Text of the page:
Croaking Raven

Under pressure from a small boy who wants to spend his summer holiday there, Dame Beatrice Lestrange Bradley is persuaded to rent the estate, only to find that an unexplained violent death occurred there some two years previously and that the murderer has never been found. The police have a suspicion that they know his identity, but there is no proof.
The dead man was Thomas Dysey, a previous owner of the estate, but it is so impoverished that there seems no reason for supposing that the murder was committed by one of his relatives for gain, although, in the absence of all other conceivable motives, there seems no other cause for his death.
It turns out that he has an illegitimate son named Henry and a legitimate son, Bonamy. The former is debarred by his illegitimacy from inheriting, and the latter who got into disgrace in England, is said to have died abroad. This leaves Thomas Dysey’s wife and his twin brothers, one of whom has adopted the illegitimate son, and these have become the main suspects.
During the early part of Dame Beatrice’s tenancy, the castle appears to be haunted by a singing ghost, but his spectral nature is soon in doubt, as, twice a week, on Wednesday nights and Sundays, he steals food from the manor house pantry. The situation is further complicated by the fact that on Wednesdays and Saturdays the house and castle are thrown open to the customary half-crown visitors, one of whom may be the murderer.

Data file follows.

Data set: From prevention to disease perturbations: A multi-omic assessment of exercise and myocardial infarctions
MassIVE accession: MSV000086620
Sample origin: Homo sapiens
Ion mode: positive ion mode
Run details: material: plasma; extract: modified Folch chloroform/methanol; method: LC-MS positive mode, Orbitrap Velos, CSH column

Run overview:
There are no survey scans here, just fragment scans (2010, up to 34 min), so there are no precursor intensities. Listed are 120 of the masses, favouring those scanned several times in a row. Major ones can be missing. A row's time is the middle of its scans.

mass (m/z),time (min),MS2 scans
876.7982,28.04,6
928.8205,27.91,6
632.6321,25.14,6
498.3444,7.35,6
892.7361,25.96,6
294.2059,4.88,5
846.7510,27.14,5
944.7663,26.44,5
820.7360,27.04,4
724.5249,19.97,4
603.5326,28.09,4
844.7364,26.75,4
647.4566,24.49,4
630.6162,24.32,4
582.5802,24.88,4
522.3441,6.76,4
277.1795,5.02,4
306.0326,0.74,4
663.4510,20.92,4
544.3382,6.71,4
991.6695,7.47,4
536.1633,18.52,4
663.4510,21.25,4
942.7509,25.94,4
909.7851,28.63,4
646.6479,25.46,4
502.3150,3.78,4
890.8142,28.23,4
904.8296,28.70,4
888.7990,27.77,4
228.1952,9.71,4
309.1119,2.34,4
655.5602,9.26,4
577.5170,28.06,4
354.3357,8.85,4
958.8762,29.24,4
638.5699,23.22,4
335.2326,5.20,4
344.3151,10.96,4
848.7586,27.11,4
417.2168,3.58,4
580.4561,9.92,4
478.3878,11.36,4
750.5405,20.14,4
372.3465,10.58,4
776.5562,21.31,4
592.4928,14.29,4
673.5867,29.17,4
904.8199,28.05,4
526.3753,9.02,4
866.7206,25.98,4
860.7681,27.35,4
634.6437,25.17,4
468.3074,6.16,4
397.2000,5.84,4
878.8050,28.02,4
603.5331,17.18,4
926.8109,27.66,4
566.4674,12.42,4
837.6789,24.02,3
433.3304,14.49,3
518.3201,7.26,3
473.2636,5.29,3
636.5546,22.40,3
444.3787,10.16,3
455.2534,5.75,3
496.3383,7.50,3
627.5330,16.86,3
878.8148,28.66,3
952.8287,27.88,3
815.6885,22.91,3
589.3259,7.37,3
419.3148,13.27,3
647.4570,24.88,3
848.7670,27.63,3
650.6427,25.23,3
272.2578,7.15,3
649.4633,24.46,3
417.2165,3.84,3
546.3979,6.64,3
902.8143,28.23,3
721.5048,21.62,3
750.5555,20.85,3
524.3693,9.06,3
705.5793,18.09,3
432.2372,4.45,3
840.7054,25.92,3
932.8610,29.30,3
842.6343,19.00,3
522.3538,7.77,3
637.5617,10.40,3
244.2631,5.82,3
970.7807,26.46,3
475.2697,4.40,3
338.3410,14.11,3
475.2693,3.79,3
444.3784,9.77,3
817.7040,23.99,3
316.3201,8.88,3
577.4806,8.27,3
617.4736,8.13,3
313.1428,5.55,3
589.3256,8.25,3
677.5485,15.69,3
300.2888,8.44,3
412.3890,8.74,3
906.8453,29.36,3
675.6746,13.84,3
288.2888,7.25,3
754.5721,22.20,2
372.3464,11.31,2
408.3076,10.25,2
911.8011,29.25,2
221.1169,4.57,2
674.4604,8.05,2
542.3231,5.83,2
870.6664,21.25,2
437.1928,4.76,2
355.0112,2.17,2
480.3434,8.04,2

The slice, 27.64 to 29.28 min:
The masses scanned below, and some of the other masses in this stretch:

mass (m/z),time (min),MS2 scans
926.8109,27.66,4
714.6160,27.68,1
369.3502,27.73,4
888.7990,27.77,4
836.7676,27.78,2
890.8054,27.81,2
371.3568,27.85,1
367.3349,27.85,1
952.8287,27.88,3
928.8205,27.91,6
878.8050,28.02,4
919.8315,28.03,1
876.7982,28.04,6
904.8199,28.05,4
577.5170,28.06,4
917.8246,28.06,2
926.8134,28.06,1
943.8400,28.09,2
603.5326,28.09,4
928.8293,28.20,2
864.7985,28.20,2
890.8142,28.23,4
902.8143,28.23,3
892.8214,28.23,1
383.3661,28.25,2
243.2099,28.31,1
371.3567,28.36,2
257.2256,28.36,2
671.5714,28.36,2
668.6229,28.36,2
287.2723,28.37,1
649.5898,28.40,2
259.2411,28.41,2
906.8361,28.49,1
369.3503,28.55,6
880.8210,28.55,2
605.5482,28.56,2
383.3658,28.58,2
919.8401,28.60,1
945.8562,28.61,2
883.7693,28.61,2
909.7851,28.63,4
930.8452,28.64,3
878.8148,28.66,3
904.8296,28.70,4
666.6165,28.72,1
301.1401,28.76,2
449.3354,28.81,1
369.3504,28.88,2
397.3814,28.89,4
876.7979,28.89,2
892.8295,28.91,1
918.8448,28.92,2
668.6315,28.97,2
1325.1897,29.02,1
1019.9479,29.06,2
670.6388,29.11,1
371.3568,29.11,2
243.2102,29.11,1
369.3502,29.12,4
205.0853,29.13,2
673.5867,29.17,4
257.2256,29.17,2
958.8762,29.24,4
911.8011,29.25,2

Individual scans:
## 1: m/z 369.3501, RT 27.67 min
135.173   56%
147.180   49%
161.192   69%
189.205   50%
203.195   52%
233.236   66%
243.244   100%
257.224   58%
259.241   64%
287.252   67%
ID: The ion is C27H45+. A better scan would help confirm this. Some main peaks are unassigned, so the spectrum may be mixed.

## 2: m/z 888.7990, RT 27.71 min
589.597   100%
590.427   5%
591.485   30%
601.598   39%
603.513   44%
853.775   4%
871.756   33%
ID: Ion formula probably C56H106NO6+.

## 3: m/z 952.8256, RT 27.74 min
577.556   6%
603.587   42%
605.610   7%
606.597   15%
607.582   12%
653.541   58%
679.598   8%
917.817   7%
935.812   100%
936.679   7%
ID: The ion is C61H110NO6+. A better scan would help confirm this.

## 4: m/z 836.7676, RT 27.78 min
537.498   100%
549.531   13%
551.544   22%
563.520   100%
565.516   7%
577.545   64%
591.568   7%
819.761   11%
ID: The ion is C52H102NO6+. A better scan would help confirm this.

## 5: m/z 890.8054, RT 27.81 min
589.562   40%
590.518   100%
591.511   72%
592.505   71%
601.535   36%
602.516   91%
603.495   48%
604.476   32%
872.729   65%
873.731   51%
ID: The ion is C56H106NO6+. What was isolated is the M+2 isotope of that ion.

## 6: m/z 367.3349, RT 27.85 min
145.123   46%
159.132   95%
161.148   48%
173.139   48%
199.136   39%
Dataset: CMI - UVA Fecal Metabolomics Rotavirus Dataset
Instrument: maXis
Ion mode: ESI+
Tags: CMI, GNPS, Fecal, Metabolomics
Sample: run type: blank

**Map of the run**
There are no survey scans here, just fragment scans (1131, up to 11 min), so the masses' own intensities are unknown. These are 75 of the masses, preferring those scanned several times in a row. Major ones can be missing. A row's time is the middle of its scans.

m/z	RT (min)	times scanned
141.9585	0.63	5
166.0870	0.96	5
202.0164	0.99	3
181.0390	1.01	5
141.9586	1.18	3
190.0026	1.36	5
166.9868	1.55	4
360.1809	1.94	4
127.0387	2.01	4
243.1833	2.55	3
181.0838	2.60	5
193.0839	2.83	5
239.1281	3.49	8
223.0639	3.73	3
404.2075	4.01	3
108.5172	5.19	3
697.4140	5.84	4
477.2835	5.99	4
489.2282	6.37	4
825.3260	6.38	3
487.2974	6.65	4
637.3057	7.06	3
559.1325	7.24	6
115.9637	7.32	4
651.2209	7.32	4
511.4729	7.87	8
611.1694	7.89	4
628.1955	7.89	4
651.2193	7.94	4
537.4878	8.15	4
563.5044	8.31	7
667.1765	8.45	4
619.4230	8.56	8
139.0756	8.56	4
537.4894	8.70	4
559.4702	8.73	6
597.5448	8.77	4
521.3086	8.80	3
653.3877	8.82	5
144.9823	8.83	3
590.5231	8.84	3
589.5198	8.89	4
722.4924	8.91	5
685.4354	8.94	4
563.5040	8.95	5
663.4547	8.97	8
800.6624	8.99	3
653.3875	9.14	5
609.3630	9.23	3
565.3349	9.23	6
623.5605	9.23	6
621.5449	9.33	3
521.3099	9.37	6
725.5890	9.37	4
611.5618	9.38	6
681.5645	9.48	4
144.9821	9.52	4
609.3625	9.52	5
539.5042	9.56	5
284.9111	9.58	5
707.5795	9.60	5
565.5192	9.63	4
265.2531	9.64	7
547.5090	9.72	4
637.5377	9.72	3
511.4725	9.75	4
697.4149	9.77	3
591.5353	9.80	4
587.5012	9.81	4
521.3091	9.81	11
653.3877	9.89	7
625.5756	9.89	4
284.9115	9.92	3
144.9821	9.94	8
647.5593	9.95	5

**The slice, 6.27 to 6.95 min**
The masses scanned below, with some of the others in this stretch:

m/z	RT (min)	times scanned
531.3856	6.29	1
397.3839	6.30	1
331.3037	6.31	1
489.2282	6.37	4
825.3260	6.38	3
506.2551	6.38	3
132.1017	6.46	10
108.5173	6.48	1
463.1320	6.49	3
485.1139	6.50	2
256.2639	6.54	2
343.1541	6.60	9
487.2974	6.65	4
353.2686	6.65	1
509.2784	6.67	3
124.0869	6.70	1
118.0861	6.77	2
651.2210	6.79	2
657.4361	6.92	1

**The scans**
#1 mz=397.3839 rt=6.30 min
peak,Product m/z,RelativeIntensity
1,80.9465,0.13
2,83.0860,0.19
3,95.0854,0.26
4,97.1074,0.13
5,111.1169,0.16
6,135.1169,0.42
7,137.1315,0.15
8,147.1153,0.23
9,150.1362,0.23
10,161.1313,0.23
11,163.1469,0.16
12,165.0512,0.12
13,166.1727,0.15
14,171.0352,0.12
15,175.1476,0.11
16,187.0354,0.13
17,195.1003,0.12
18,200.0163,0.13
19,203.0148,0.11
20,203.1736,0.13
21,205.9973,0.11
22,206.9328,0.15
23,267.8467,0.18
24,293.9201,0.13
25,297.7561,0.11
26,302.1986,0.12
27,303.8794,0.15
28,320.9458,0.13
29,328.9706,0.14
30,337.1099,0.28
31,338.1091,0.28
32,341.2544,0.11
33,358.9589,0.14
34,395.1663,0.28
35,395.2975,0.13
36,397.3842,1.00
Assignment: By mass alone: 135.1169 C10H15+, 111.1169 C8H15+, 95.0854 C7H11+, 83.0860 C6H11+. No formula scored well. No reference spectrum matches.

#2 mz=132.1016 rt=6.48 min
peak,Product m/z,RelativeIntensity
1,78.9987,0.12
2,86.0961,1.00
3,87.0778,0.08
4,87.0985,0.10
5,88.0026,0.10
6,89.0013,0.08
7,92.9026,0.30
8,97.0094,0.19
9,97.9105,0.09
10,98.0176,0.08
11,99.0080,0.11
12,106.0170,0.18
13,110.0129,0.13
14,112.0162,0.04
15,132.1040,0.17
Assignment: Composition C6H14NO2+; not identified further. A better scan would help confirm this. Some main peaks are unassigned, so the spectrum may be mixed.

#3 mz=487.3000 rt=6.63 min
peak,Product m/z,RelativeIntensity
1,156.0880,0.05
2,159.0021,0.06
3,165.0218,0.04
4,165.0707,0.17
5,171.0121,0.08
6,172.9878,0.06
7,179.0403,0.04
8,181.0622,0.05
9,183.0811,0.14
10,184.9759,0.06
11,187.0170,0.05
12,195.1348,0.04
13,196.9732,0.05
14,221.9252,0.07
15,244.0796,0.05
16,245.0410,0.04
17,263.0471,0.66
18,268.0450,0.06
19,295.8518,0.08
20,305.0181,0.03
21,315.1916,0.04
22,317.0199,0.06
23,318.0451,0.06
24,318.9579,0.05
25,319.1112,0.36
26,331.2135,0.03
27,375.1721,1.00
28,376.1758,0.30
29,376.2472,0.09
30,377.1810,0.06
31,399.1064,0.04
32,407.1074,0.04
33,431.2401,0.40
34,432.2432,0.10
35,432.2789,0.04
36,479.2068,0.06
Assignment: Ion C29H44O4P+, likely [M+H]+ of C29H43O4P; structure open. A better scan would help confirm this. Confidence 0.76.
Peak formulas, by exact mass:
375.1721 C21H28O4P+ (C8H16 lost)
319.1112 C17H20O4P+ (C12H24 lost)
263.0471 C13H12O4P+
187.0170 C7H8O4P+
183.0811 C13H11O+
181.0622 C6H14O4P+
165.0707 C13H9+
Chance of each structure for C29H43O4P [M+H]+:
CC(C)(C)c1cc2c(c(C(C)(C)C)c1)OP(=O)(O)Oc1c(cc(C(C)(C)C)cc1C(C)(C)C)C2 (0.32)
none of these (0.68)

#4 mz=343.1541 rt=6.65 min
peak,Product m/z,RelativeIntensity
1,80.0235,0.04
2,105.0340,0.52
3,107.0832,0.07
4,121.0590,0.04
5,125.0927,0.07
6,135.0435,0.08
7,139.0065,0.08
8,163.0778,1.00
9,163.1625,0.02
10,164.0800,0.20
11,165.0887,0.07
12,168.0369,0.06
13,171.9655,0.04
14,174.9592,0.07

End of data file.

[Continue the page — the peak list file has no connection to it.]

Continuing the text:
The singing ghost appears to be exorcised when one of the dead man’s twin brothers is also murdered, and in precisely the same way. This presupposes that the murders are dynastic and that possession of the almost worthless property is the murderer’s ultimate aim. This is the police theory.
There is also a strong local rumour that the manor house once sheltered Jesuit priests during the time when the Catholic faith was proscribed, and that these left behind a treasure known as the Dysey Hoard. Nobody seems to know whether the treasure is still in existence or, if so, what form it takes, and Dame Beatrice tries to trace its history in the hope that this will shed some light on the two murders.
Two other possible suspects exist in the form of a woman whom one of the brothers has married, and her sister, who is Henry’s mother, but although these women could have murdered Thomas as an act of revenge for begetting Henry, there seems no reason why they should have killed the second brother. All appears to turn upon whether the legitimate son, Bonamy, is alive or dead. When he turns up, not only alive but married with a son of his own, the mystery of the two murders seems insoluble until Dame Beatrice tracks down the truth.

Reviews: